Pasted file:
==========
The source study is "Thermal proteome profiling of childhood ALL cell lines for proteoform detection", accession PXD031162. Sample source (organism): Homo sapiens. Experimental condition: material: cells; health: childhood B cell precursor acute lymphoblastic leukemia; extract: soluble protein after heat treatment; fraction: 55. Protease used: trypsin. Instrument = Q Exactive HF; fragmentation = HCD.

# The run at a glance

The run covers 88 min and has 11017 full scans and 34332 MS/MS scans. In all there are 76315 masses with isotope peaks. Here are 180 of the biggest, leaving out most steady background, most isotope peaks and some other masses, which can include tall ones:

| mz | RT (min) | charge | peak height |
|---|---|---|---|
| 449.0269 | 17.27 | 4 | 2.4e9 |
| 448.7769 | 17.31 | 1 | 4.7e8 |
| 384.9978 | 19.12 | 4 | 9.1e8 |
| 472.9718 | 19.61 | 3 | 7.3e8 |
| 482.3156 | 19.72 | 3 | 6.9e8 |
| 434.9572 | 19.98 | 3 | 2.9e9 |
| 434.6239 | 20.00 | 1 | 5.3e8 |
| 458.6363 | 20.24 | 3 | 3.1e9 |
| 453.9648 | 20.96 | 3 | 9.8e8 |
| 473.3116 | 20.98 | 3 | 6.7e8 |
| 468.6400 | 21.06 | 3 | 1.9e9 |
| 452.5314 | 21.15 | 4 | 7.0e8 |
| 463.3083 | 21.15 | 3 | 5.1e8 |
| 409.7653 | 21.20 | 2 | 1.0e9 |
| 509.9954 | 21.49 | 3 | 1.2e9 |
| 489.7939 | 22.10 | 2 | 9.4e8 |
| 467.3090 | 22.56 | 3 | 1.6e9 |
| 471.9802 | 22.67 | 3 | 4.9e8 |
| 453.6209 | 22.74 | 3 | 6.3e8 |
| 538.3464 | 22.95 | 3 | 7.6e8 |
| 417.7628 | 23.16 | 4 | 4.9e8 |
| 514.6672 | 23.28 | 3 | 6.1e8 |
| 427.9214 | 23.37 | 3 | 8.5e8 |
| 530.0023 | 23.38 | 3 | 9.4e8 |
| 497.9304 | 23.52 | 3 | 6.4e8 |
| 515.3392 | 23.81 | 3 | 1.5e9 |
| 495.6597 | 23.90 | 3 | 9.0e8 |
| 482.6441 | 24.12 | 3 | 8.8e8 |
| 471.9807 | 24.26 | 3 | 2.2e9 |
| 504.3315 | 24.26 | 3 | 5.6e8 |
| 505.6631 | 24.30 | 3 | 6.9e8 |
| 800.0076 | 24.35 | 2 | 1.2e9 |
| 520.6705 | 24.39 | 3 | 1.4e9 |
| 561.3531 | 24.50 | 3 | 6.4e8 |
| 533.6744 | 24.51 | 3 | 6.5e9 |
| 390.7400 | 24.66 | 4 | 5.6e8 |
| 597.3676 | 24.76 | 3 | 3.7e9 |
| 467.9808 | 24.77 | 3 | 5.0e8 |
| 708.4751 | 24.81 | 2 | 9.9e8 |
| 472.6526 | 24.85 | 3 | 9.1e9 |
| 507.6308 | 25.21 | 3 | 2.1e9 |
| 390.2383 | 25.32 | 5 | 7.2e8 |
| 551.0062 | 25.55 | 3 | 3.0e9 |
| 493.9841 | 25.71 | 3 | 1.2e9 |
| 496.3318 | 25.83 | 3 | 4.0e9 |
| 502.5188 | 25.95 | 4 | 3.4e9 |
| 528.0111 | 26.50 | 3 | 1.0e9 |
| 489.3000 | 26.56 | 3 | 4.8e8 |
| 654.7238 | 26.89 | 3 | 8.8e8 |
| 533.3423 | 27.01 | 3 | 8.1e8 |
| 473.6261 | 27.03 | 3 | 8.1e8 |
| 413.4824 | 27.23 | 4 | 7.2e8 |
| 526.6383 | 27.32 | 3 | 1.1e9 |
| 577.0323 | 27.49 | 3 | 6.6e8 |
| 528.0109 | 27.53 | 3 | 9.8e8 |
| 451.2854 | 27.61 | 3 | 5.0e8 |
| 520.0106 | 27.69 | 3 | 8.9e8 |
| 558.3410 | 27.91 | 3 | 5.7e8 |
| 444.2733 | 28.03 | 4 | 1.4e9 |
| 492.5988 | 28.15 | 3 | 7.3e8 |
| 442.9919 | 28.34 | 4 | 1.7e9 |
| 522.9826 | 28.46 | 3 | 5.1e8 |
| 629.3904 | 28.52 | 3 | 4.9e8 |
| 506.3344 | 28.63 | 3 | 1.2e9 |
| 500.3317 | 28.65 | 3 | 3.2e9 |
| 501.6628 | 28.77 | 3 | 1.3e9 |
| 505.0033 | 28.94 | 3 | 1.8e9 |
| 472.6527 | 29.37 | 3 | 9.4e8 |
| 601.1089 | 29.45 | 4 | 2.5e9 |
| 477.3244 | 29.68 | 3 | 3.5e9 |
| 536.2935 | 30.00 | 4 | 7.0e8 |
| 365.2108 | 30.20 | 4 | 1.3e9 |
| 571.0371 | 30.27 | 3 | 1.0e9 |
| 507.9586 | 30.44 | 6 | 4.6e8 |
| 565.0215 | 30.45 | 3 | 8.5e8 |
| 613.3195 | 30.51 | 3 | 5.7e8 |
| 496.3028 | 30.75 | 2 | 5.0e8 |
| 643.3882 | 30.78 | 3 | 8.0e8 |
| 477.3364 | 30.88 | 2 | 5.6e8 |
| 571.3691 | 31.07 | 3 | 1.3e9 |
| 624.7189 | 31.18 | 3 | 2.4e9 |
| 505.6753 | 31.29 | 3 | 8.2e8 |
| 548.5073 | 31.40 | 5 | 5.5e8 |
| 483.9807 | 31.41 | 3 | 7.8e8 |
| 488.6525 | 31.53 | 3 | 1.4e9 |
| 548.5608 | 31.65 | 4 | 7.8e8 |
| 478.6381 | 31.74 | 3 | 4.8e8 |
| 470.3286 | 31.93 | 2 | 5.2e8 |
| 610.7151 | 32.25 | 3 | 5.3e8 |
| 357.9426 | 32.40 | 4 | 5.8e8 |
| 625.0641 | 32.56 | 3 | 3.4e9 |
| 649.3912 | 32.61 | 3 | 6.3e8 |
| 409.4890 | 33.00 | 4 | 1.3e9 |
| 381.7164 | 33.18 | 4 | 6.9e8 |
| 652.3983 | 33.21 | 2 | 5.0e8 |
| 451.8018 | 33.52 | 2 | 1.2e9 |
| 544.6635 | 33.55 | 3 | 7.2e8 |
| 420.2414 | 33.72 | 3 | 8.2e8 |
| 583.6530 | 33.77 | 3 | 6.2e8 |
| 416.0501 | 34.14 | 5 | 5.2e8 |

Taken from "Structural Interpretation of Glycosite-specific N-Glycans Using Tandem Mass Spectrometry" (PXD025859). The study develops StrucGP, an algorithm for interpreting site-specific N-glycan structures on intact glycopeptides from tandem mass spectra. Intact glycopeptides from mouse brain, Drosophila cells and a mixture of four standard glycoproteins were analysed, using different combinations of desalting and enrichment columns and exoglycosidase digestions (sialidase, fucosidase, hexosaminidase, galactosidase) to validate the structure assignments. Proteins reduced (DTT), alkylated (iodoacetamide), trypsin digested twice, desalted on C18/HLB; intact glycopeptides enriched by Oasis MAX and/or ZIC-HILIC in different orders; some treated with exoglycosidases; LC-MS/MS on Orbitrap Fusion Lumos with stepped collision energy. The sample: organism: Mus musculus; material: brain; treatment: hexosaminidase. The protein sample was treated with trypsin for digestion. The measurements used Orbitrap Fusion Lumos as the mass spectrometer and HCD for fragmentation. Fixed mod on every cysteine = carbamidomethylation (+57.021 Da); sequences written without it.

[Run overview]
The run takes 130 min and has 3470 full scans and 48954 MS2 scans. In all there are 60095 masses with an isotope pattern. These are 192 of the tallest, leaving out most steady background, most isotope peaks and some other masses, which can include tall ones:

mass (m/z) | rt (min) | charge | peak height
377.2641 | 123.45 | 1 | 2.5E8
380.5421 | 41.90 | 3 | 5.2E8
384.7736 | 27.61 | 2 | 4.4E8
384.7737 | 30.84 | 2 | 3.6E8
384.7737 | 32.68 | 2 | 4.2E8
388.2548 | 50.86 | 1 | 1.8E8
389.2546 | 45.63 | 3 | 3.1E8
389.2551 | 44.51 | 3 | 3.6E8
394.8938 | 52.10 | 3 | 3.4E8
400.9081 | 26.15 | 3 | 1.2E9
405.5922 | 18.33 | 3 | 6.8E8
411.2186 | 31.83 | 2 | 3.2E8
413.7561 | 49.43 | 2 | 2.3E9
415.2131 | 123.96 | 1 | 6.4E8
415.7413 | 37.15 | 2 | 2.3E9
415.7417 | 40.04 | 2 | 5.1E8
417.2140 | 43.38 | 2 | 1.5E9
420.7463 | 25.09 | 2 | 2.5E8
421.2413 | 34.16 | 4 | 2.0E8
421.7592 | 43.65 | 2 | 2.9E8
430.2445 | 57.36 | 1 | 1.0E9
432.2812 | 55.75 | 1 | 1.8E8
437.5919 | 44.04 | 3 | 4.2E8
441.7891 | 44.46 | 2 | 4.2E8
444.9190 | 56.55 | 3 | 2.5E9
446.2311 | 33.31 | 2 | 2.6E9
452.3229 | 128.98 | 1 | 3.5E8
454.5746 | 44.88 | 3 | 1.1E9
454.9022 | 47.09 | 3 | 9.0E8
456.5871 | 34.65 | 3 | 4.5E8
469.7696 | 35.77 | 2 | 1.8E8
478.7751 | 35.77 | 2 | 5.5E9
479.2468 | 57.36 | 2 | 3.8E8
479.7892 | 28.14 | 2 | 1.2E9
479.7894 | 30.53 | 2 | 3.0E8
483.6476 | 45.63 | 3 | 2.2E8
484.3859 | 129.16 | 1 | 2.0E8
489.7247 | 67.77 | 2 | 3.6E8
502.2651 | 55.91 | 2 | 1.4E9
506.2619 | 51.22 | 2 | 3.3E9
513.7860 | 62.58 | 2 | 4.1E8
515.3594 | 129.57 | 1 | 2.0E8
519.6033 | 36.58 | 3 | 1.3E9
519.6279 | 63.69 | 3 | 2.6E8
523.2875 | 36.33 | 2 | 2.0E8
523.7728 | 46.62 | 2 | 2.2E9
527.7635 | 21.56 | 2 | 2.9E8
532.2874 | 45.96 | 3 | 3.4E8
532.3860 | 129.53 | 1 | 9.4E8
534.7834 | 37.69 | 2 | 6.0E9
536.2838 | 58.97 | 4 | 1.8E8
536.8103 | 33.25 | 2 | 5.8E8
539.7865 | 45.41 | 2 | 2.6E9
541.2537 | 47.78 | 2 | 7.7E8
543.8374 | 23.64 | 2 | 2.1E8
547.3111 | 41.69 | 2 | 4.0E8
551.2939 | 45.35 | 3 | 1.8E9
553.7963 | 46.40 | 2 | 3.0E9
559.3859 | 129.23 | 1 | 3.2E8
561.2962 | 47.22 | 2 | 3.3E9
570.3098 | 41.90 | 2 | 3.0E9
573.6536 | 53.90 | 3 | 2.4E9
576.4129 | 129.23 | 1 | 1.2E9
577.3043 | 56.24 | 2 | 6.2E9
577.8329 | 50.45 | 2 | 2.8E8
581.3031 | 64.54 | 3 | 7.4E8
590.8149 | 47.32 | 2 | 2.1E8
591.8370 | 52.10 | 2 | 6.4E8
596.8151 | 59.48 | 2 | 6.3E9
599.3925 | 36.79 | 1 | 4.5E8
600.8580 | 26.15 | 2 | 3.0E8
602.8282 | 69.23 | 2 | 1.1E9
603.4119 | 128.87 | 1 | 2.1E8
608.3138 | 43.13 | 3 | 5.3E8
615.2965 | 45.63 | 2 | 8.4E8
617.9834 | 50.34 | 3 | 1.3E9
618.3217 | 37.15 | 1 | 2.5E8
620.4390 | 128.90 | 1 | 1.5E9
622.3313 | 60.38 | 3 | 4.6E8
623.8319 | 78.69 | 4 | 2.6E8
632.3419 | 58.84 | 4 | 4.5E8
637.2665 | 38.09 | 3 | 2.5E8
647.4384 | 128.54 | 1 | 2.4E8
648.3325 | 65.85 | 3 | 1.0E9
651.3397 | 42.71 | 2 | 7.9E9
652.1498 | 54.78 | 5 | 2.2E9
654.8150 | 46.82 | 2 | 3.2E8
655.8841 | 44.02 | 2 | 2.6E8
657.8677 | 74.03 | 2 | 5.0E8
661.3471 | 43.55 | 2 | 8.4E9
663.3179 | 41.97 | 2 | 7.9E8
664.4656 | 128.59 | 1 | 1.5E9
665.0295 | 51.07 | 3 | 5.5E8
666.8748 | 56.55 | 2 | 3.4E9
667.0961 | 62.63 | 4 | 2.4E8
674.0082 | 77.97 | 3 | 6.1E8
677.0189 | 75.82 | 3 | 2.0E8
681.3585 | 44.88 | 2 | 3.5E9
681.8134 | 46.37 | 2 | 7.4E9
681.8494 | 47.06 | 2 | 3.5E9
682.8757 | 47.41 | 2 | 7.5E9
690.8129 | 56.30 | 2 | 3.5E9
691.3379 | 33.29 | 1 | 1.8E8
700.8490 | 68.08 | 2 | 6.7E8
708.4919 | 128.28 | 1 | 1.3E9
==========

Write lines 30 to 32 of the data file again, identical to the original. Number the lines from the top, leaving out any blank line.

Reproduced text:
| 497.9304 | 23.52 | 3 | 6.4e8 |
| 515.3392 | 23.81 | 3 | 1.5e9 |
| 495.6597 | 23.90 | 3 | 9.0e8 |